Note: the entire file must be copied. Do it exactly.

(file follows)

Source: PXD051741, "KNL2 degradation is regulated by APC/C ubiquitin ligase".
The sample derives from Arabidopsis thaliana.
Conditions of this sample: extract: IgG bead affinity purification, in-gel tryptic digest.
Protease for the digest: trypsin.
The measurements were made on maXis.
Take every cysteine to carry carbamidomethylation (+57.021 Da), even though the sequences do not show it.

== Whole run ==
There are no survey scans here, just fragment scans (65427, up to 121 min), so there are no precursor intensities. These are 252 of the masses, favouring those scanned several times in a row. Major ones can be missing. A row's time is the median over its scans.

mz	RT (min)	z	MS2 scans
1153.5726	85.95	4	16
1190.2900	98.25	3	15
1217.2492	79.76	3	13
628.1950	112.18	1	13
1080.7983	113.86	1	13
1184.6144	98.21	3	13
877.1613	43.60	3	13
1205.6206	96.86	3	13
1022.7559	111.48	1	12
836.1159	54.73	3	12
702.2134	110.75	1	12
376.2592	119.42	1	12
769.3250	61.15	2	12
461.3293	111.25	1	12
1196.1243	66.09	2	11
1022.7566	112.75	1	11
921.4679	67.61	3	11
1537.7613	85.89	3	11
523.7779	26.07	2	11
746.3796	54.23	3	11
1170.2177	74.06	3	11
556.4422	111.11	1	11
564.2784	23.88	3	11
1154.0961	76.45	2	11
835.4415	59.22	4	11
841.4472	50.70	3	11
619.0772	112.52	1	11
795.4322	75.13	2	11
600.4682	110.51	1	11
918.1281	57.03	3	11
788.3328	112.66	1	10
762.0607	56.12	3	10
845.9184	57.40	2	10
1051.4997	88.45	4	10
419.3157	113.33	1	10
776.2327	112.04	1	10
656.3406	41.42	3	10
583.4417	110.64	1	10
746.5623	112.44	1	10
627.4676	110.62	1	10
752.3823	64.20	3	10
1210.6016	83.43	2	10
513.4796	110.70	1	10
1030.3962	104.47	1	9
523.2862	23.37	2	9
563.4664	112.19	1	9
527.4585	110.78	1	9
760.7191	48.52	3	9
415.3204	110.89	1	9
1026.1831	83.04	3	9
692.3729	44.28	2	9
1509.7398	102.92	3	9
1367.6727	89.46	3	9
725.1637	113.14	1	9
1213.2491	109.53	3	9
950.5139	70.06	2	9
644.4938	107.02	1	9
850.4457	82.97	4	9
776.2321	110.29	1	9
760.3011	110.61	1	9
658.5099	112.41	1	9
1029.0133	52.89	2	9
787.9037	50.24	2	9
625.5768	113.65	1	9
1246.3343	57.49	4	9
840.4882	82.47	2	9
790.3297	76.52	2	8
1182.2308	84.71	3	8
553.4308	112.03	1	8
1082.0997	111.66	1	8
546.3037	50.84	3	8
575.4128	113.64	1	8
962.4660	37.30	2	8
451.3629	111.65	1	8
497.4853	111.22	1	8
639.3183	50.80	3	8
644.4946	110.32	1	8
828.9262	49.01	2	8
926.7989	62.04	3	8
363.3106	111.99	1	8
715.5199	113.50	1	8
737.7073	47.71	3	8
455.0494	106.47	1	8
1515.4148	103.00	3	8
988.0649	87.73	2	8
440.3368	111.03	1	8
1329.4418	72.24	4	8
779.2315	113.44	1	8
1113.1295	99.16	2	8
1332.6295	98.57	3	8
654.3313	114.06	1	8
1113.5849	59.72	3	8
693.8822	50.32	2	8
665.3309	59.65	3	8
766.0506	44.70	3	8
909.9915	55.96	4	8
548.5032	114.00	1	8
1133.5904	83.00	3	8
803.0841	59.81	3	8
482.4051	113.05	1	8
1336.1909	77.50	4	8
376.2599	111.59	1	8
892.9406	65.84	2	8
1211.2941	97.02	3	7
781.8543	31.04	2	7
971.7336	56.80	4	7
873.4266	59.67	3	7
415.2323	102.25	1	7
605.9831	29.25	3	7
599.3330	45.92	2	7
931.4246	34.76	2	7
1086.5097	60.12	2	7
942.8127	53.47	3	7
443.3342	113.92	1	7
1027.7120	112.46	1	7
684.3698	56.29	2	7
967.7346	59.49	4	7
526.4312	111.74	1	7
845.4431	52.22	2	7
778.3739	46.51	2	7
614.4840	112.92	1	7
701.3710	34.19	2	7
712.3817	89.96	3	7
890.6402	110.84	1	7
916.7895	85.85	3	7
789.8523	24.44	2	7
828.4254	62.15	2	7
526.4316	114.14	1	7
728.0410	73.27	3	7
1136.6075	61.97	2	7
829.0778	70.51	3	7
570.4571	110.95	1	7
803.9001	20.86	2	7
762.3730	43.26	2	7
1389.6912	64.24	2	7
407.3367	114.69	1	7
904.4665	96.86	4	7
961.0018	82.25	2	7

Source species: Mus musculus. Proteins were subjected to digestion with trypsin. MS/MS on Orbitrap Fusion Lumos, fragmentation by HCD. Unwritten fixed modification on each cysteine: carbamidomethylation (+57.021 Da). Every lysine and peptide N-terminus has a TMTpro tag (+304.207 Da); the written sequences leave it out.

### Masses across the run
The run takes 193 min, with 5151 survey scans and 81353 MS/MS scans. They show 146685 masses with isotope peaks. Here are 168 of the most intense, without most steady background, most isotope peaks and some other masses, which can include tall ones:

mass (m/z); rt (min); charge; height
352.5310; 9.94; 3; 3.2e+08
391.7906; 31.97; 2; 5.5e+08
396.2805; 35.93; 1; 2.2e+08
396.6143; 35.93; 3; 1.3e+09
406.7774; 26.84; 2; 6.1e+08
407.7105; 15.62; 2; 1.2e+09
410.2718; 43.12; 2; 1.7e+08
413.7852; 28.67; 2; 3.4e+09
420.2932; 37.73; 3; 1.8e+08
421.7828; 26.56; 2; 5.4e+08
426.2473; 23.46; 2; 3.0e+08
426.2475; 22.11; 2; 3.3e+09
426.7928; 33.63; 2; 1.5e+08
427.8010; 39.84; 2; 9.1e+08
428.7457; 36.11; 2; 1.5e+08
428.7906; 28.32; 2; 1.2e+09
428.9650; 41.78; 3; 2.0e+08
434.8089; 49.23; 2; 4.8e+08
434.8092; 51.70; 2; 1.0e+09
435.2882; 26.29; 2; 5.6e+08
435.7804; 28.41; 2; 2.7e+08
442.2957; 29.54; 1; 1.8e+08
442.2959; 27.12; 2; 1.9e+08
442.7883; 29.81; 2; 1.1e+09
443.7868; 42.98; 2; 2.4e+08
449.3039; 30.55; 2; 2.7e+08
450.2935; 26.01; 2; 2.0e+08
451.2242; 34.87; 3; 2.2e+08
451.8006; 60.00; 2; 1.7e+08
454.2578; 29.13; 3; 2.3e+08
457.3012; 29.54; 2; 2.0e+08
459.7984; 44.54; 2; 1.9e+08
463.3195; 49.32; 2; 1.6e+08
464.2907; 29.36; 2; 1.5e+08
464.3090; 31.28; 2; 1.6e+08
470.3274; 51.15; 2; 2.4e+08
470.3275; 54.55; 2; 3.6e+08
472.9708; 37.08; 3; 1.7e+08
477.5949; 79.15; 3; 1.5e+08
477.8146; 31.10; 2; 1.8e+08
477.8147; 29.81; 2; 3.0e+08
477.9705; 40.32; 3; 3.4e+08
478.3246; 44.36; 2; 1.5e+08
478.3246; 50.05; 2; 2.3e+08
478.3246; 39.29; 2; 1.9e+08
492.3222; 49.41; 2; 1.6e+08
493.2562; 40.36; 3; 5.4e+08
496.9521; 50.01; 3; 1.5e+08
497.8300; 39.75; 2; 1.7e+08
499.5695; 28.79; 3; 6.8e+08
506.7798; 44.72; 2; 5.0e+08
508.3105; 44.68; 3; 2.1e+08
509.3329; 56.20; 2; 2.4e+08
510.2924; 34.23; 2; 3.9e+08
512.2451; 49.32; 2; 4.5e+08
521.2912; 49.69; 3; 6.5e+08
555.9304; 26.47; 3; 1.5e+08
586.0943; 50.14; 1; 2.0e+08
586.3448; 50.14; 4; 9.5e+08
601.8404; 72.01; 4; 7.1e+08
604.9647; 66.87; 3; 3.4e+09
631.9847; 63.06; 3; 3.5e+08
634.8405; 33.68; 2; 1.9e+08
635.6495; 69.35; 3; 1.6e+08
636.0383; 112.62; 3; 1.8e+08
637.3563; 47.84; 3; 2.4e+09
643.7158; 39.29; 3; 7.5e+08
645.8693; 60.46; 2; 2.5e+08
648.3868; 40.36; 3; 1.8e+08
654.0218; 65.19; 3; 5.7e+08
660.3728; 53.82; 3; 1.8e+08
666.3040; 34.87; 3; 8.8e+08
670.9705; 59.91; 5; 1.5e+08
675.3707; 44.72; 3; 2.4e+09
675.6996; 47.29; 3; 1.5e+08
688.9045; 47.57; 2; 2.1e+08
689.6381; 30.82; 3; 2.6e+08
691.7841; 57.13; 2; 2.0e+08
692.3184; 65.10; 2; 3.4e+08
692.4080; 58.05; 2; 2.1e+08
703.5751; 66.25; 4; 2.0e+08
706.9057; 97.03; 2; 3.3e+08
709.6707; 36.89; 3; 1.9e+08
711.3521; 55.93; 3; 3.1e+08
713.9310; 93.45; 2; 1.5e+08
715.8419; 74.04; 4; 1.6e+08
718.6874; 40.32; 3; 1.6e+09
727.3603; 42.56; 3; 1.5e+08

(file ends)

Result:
Source: PXD051741, "KNL2 degradation is regulated by APC/C ubiquitin ligase".
The sample derives from Arabidopsis thaliana.
Conditions of this sample: extract: IgG bead affinity purification, in-gel tryptic digest.
Protease for the digest: trypsin.
The measurements were made on maXis.
Take every cysteine to carry carbamidomethylation (+57.021 Da), even though the sequences do not show it.

== Whole run ==
There are no survey scans here, just fragment scans (65427, up to 121 min), so there are no precursor intensities. These are 252 of the masses, favouring those scanned several times in a row. Major ones can be missing. A row's time is the median over its scans.

mz	RT (min)	z	MS2 scans
1153.5726	85.95	4	16
1190.2900	98.25	3	15
1217.2492	79.76	3	13
628.1950	112.18	1	13
1080.7983	113.86	1	13
1184.6144	98.21	3	13
877.1613	43.60	3	13
1205.6206	96.86	3	13
1022.7559	111.48	1	12
836.1159	54.73	3	12
702.2134	110.75	1	12
376.2592	119.42	1	12
769.3250	61.15	2	12
461.3293	111.25	1	12
1196.1243	66.09	2	11
1022.7566	112.75	1	11
921.4679	67.61	3	11
1537.7613	85.89	3	11
523.7779	26.07	2	11
746.3796	54.23	3	11
1170.2177	74.06	3	11
556.4422	111.11	1	11
564.2784	23.88	3	11
1154.0961	76.45	2	11
835.4415	59.22	4	11
841.4472	50.70	3	11
619.0772	112.52	1	11
795.4322	75.13	2	11
600.4682	110.51	1	11
918.1281	57.03	3	11
788.3328	112.66	1	10
762.0607	56.12	3	10
845.9184	57.40	2	10
1051.4997	88.45	4	10
419.3157	113.33	1	10
776.2327	112.04	1	10
656.3406	41.42	3	10
583.4417	110.64	1	10
746.5623	112.44	1	10
627.4676	110.62	1	10
752.3823	64.20	3	10
1210.6016	83.43	2	10
513.4796	110.70	1	10
1030.3962	104.47	1	9
523.2862	23.37	2	9
563.4664	112.19	1	9
527.4585	110.78	1	9
760.7191	48.52	3	9
415.3204	110.89	1	9
1026.1831	83.04	3	9
692.3729	44.28	2	9
1509.7398	102.92	3	9
1367.6727	89.46	3	9
725.1637	113.14	1	9
1213.2491	109.53	3	9
950.5139	70.06	2	9
644.4938	107.02	1	9
850.4457	82.97	4	9
776.2321	110.29	1	9
760.3011	110.61	1	9
658.5099	112.41	1	9
1029.0133	52.89	2	9
787.9037	50.24	2	9
625.5768	113.65	1	9
1246.3343	57.49	4	9
840.4882	82.47	2	9
790.3297	76.52	2	8
1182.2308	84.71	3	8
553.4308	112.03	1	8
1082.0997	111.66	1	8
546.3037	50.84	3	8
575.4128	113.64	1	8
962.4660	37.30	2	8
451.3629	111.65	1	8
497.4853	111.22	1	8
639.3183	50.80	3	8
644.4946	110.32	1	8
828.9262	49.01	2	8
926.7989	62.04	3	8
363.3106	111.99	1	8
715.5199	113.50	1	8
737.7073	47.71	3	8
455.0494	106.47	1	8
1515.4148	103.00	3	8
988.0649	87.73	2	8
440.3368	111.03	1	8
1329.4418	72.24	4	8
779.2315	113.44	1	8
1113.1295	99.16	2	8
1332.6295	98.57	3	8
654.3313	114.06	1	8
1113.5849	59.72	3	8
693.8822	50.32	2	8
665.3309	59.65	3	8
766.0506	44.70	3	8
909.9915	55.96	4	8
548.5032	114.00	1	8
1133.5904	83.00	3	8
803.0841	59.81	3	8
482.4051	113.05	1	8
1336.1909	77.50	4	8
376.2599	111.59	1	8
892.9406	65.84	2	8
1211.2941	97.02	3	7
781.8543	31.04	2	7
971.7336	56.80	4	7
873.4266	59.67	3	7
415.2323	102.25	1	7
605.9831	29.25	3	7
599.3330	45.92	2	7
931.4246	34.76	2	7
1086.5097	60.12	2	7
942.8127	53.47	3	7
443.3342	113.92	1	7
1027.7120	112.46	1	7
684.3698	56.29	2	7
967.7346	59.49	4	7
526.4312	111.74	1	7
845.4431	52.22	2	7
778.3739	46.51	2	7
614.4840	112.92	1	7
701.3710	34.19	2	7
712.3817	89.96	3	7
890.6402	110.84	1	7
916.7895	85.85	3	7
789.8523	24.44	2	7
828.4254	62.15	2	7
526.4316	114.14	1	7
728.0410	73.27	3	7
1136.6075	61.97	2	7
829.0778	70.51	3	7
570.4571	110.95	1	7
803.9001	20.86	2	7
762.3730	43.26	2	7
1389.6912	64.24	2	7
407.3367	114.69	1	7
904.4665	96.86	4	7
961.0018	82.25	2	7

Source species: Mus musculus. Proteins were subjected to digestion with trypsin. MS/MS on Orbitrap Fusion Lumos, fragmentation by HCD. Unwritten fixed modification on each cysteine: carbamidomethylation (+57.021 Da). Every lysine and peptide N-terminus has a TMTpro tag (+304.207 Da); the written sequences leave it out.

### Masses across the run
The run takes 193 min, with 5151 survey scans and 81353 MS/MS scans. They show 146685 masses with isotope peaks. Here are 168 of the most intense, without most steady background, most isotope peaks and some other masses, which can include tall ones:

mass (m/z); rt (min); charge; height
352.5310; 9.94; 3; 3.2e+08
391.7906; 31.97; 2; 5.5e+08
396.2805; 35.93; 1; 2.2e+08
396.6143; 35.93; 3; 1.3e+09
406.7774; 26.84; 2; 6.1e+08
407.7105; 15.62; 2; 1.2e+09
410.2718; 43.12; 2; 1.7e+08
413.7852; 28.67; 2; 3.4e+09
420.2932; 37.73; 3; 1.8e+08
421.7828; 26.56; 2; 5.4e+08
426.2473; 23.46; 2; 3.0e+08
426.2475; 22.11; 2; 3.3e+09
426.7928; 33.63; 2; 1.5e+08
427.8010; 39.84; 2; 9.1e+08
428.7457; 36.11; 2; 1.5e+08
428.7906; 28.32; 2; 1.2e+09
428.9650; 41.78; 3; 2.0e+08
434.8089; 49.23; 2; 4.8e+08
434.8092; 51.70; 2; 1.0e+09
435.2882; 26.29; 2; 5.6e+08
435.7804; 28.41; 2; 2.7e+08
442.2957; 29.54; 1; 1.8e+08
442.2959; 27.12; 2; 1.9e+08
442.7883; 29.81; 2; 1.1e+09
443.7868; 42.98; 2; 2.4e+08
449.3039; 30.55; 2; 2.7e+08
450.2935; 26.01; 2; 2.0e+08
451.2242; 34.87; 3; 2.2e+08
451.8006; 60.00; 2; 1.7e+08
454.2578; 29.13; 3; 2.3e+08
457.3012; 29.54; 2; 2.0e+08
459.7984; 44.54; 2; 1.9e+08
463.3195; 49.32; 2; 1.6e+08
464.2907; 29.36; 2; 1.5e+08
464.3090; 31.28; 2; 1.6e+08
470.3274; 51.15; 2; 2.4e+08
470.3275; 54.55; 2; 3.6e+08
472.9708; 37.08; 3; 1.7e+08
477.5949; 79.15; 3; 1.5e+08
477.8146; 31.10; 2; 1.8e+08
477.8147; 29.81; 2; 3.0e+08
477.9705; 40.32; 3; 3.4e+08
478.3246; 44.36; 2; 1.5e+08
478.3246; 50.05; 2; 2.3e+08
478.3246; 39.29; 2; 1.9e+08
492.3222; 49.41; 2; 1.6e+08
493.2562; 40.36; 3; 5.4e+08
496.9521; 50.01; 3; 1.5e+08
497.8300; 39.75; 2; 1.7e+08
499.5695; 28.79; 3; 6.8e+08
506.7798; 44.72; 2; 5.0e+08
508.3105; 44.68; 3; 2.1e+08
509.3329; 56.20; 2; 2.4e+08
510.2924; 34.23; 2; 3.9e+08
512.2451; 49.32; 2; 4.5e+08
521.2912; 49.69; 3; 6.5e+08
555.9304; 26.47; 3; 1.5e+08
586.0943; 50.14; 1; 2.0e+08
586.3448; 50.14; 4; 9.5e+08
601.8404; 72.01; 4; 7.1e+08
604.9647; 66.87; 3; 3.4e+09
631.9847; 63.06; 3; 3.5e+08
634.8405; 33.68; 2; 1.9e+08
635.6495; 69.35; 3; 1.6e+08
636.0383; 112.62; 3; 1.8e+08
637.3563; 47.84; 3; 2.4e+09
643.7158; 39.29; 3; 7.5e+08
645.8693; 60.46; 2; 2.5e+08
648.3868; 40.36; 3; 1.8e+08
654.0218; 65.19; 3; 5.7e+08
660.3728; 53.82; 3; 1.8e+08
666.3040; 34.87; 3; 8.8e+08
670.9705; 59.91; 5; 1.5e+08
675.3707; 44.72; 3; 2.4e+09
675.6996; 47.29; 3; 1.5e+08
688.9045; 47.57; 2; 2.1e+08
689.6381; 30.82; 3; 2.6e+08
691.7841; 57.13; 2; 2.0e+08
692.3184; 65.10; 2; 3.4e+08
692.4080; 58.05; 2; 2.1e+08
703.5751; 66.25; 4; 2.0e+08
706.9057; 97.03; 2; 3.3e+08
709.6707; 36.89; 3; 1.9e+08
711.3521; 55.93; 3; 3.1e+08
713.9310; 93.45; 2; 1.5e+08
715.8419; 74.04; 4; 1.6e+08
718.6874; 40.32; 3; 1.6e+09
727.3603; 42.56; 3; 1.5e+08